Basically, the Soteria method can be characterized as the 24 hour a day application of interpersonal phenomenologic interventions by a nonprofessional staff, usually without neuroleptic drug treatment, in the context of a small, homelike, quiet, supportive, protective, and tolerant social environment. The core practice of interpersonal phenomenology focuses on the development of a nonintrusive, noncontrolling but actively empathetic relationship with the psychotic person without having to do anything explicitly therapeutic or controlling. In shorthand, it can be characterized as “being with,” “standing by attentively,” “trying to put your feet into the other person’s shoes,” or “being an LSD trip guide” (remember, this was the early 1970s in California). The aim is to develop, over time, a shared experience of the meaningfulness of the client’s individual social context-current and historical. Note, there were no therapeutic “sessions” at Soteria. However, a great deal of “therapy” took place there as staff worked gently to build bridges, over time, between individuals’ emotionally disorganized states to the life events that seemed to have precipitated their psychological disintegration. The context within the house was one of positive expectations that reorganization and reintegration would occur as a result of these seemingly minimalist interventions.

What is most remarkable about this is that the staff were not afraid of psychosis. Psychiatry is fraught with fear. Fear of that which is not understood, and so, psychosis must be suppressed and in so doing so begins the oppression of those labeled with mental illness. It’s all a slippery slope from there. It’s additionally interesting that the staff at Soteria, were largely non-professional and therefore not brainwashed by psychiatry and psychology in school. They therefore had much fewer negative assumptions about the people they were helping and instead made the positive assumption that recovery was possible, something most mental health professionals don’t truly entertain in most instances. In the mental health system today people are told that they need to learn how to be sick and take neuro toxic drugs for the rest of ones life. It’s hardly an empowering way to move forward with ones life.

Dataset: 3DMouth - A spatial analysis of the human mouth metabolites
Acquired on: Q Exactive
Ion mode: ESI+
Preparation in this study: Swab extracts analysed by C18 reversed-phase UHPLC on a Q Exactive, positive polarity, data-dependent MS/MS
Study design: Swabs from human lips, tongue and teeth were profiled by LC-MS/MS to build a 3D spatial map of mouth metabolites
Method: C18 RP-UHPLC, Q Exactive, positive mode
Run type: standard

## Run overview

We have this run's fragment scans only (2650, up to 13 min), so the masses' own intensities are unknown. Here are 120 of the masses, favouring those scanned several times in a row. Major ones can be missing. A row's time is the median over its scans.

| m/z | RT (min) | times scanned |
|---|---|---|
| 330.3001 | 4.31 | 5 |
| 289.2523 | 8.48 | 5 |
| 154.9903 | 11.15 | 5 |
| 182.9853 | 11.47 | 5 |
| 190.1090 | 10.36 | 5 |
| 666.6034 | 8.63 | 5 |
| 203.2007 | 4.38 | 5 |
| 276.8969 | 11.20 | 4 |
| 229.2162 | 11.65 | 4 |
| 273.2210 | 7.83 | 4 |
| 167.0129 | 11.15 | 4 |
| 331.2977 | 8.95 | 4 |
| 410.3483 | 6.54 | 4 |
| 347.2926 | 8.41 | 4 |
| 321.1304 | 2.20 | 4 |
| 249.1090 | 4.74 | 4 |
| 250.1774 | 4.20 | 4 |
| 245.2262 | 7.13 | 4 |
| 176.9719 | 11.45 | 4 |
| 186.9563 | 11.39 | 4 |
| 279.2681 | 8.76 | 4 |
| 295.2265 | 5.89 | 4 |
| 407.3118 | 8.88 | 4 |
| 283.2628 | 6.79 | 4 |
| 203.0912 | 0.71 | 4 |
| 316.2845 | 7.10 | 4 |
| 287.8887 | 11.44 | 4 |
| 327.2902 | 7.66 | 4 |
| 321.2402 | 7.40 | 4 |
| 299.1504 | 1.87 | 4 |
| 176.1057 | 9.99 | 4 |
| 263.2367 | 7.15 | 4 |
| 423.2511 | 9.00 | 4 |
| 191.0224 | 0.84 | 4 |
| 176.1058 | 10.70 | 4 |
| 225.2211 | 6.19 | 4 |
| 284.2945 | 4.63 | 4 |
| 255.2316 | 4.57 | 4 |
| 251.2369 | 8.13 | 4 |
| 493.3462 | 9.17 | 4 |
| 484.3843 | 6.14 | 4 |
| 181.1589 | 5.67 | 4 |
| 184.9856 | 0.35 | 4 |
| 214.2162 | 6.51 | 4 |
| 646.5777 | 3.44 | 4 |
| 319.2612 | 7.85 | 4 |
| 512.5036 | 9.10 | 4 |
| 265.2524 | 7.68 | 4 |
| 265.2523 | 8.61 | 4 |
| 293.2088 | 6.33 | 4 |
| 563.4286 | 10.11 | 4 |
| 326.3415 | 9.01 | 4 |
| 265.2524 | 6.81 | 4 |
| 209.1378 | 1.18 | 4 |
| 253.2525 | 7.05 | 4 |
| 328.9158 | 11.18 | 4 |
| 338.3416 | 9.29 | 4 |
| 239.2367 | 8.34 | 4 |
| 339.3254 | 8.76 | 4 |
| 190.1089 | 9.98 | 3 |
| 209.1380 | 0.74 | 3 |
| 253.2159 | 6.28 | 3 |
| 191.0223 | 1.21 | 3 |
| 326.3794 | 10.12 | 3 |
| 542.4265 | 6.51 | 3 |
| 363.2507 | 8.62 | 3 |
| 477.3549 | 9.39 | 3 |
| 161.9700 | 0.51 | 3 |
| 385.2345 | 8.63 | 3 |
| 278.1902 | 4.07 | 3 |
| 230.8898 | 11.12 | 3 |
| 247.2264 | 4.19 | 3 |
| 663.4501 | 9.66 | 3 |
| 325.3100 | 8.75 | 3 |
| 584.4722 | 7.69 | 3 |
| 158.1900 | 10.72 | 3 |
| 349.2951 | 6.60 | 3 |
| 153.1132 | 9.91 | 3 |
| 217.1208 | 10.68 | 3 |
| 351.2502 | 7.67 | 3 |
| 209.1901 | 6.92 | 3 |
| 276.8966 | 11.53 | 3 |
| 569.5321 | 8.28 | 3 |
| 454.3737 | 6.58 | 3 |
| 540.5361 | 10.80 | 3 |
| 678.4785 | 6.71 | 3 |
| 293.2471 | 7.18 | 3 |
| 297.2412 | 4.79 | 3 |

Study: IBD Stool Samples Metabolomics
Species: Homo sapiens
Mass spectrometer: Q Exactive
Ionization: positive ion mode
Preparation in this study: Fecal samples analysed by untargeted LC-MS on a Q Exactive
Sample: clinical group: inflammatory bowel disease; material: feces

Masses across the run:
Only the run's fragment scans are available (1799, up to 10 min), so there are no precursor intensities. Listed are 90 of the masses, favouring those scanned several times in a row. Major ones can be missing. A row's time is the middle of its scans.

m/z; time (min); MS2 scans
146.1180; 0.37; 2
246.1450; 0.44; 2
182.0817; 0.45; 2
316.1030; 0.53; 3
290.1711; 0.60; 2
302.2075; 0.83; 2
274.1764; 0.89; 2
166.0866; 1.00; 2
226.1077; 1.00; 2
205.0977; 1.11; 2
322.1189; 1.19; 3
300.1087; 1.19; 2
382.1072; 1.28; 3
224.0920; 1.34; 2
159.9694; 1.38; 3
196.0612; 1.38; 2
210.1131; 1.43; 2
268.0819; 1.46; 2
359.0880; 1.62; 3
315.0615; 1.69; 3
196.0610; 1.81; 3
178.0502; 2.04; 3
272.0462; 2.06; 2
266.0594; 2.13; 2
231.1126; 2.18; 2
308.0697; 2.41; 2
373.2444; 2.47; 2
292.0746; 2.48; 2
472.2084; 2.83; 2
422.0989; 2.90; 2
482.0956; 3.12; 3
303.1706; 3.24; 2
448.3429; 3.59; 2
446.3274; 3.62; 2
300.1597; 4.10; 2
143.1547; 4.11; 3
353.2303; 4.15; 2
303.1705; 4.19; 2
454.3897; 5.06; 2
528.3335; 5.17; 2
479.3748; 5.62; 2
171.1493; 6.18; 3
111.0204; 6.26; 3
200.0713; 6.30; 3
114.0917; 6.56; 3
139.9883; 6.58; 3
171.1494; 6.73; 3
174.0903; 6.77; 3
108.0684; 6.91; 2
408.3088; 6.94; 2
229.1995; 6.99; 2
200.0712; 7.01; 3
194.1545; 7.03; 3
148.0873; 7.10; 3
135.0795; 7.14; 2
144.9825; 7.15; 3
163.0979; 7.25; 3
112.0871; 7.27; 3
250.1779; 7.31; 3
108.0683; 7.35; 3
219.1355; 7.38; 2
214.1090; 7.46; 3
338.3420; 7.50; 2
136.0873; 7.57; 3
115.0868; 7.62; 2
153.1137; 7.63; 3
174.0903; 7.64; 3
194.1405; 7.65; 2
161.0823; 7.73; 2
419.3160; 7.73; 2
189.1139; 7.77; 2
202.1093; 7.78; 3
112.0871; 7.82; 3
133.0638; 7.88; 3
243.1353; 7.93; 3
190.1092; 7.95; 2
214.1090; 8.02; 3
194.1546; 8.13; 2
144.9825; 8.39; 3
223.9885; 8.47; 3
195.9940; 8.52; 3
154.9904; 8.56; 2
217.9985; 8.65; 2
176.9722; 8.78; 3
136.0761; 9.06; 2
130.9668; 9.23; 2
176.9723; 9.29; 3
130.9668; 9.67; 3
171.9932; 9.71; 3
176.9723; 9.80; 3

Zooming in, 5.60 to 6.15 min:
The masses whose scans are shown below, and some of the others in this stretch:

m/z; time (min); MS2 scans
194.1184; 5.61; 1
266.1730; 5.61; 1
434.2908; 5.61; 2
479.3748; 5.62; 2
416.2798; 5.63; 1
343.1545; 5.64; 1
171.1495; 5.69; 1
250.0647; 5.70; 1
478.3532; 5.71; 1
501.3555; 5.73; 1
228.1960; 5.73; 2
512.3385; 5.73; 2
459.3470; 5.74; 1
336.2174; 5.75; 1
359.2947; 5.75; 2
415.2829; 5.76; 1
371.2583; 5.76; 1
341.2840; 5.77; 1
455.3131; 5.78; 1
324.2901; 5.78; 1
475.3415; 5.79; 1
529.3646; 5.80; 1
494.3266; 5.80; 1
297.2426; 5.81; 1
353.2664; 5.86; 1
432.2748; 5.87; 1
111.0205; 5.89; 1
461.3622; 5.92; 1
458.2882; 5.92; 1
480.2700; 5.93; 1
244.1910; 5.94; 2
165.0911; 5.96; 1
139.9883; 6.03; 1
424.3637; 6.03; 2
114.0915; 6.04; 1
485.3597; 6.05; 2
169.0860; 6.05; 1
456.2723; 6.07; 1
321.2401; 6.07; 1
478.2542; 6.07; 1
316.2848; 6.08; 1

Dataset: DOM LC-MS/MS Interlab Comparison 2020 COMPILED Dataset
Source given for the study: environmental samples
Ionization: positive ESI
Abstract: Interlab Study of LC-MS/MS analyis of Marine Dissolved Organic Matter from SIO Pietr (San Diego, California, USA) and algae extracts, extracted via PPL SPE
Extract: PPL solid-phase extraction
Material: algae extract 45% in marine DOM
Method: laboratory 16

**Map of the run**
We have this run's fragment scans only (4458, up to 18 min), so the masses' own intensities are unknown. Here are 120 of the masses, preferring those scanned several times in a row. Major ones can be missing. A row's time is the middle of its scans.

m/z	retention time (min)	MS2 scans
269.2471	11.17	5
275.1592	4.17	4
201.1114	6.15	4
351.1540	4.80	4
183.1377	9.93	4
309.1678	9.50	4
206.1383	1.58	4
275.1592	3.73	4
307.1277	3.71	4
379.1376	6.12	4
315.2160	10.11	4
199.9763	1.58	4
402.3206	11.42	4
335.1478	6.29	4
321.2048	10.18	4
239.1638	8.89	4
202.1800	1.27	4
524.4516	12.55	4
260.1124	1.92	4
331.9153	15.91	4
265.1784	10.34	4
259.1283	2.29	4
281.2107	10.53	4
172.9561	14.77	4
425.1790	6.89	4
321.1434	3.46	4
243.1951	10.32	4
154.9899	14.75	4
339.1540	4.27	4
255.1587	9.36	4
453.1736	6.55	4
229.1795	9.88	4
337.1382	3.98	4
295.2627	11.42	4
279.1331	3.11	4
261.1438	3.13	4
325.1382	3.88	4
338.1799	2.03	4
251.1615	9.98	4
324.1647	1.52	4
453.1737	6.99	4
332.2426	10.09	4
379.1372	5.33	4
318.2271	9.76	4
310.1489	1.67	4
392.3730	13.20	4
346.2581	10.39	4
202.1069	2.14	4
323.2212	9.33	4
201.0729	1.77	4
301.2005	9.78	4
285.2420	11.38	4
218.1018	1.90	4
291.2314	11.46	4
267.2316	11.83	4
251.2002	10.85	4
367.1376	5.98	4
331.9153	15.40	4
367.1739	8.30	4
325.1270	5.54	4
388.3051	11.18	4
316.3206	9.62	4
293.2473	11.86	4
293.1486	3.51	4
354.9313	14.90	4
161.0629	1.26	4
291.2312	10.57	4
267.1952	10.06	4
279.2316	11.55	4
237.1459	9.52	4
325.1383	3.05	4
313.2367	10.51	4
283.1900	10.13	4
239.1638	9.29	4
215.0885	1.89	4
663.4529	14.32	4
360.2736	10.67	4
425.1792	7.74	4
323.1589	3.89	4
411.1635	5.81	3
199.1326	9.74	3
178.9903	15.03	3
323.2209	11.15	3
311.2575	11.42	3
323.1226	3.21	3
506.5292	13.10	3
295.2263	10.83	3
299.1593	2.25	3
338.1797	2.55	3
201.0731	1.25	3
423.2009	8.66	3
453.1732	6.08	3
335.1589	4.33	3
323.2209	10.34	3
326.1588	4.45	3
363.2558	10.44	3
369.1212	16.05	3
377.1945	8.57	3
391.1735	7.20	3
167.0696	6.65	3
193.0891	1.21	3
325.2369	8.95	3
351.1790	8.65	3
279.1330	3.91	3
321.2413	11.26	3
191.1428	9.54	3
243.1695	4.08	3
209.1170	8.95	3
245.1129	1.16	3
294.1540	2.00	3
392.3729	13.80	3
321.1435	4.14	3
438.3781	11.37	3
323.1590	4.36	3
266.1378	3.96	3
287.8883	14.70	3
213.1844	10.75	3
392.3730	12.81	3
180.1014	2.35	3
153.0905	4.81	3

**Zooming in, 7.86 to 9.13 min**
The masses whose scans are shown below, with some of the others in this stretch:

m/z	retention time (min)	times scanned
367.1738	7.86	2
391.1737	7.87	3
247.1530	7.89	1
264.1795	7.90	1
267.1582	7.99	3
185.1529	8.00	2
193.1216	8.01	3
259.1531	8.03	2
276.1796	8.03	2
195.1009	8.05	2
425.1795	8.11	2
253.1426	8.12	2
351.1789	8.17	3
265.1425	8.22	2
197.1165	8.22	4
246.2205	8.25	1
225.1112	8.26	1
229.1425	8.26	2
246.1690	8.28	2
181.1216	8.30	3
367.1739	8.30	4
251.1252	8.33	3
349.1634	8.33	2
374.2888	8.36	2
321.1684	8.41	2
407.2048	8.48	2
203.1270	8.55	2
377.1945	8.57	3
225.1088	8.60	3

In mainstream mental health these days, not just psychosis, but every less than pleasant feeling ends up medicated. We are all afraid of feeling. We are not taught to cope and we have the expectation that we should be “happy.” Normal causes of pain and suffering like grief and trauma are medicated instead of worked through. And natural alternatives are not even considered. This is in the truest sense inhumane. It is human to feel and yet we are more and more often told that “negative” emotions are a disease.

Psychiatry is often all about suppressing feelings rather than exploring their genesis.

We can instead choose to explore our histories and transform our lives. We need to make that a choice that is available to everyone. Right now it’s simply not a choice many people can afford to make since there is virtually no where to safely do it.

There are a few programs scattered throughout the world that continue to prove this sort of care is healing and restorative. I posted above the link about Healing Homes. And there are other programs too that report ongoing successes. Another one that has been discussed on this blog is Open Dialog, which is a therapeutic process. Here is an interview with a practicing therapist in Open Dialog.

If you’re interested in reading the book, Soteria: Through Madness to Deliverance you can buy it here.

For some other posts and videos on Soteria look here (the founder, Loren Mosher, talks about Soteria) and here for an interview with the original clinical director, Voyce Hendrix.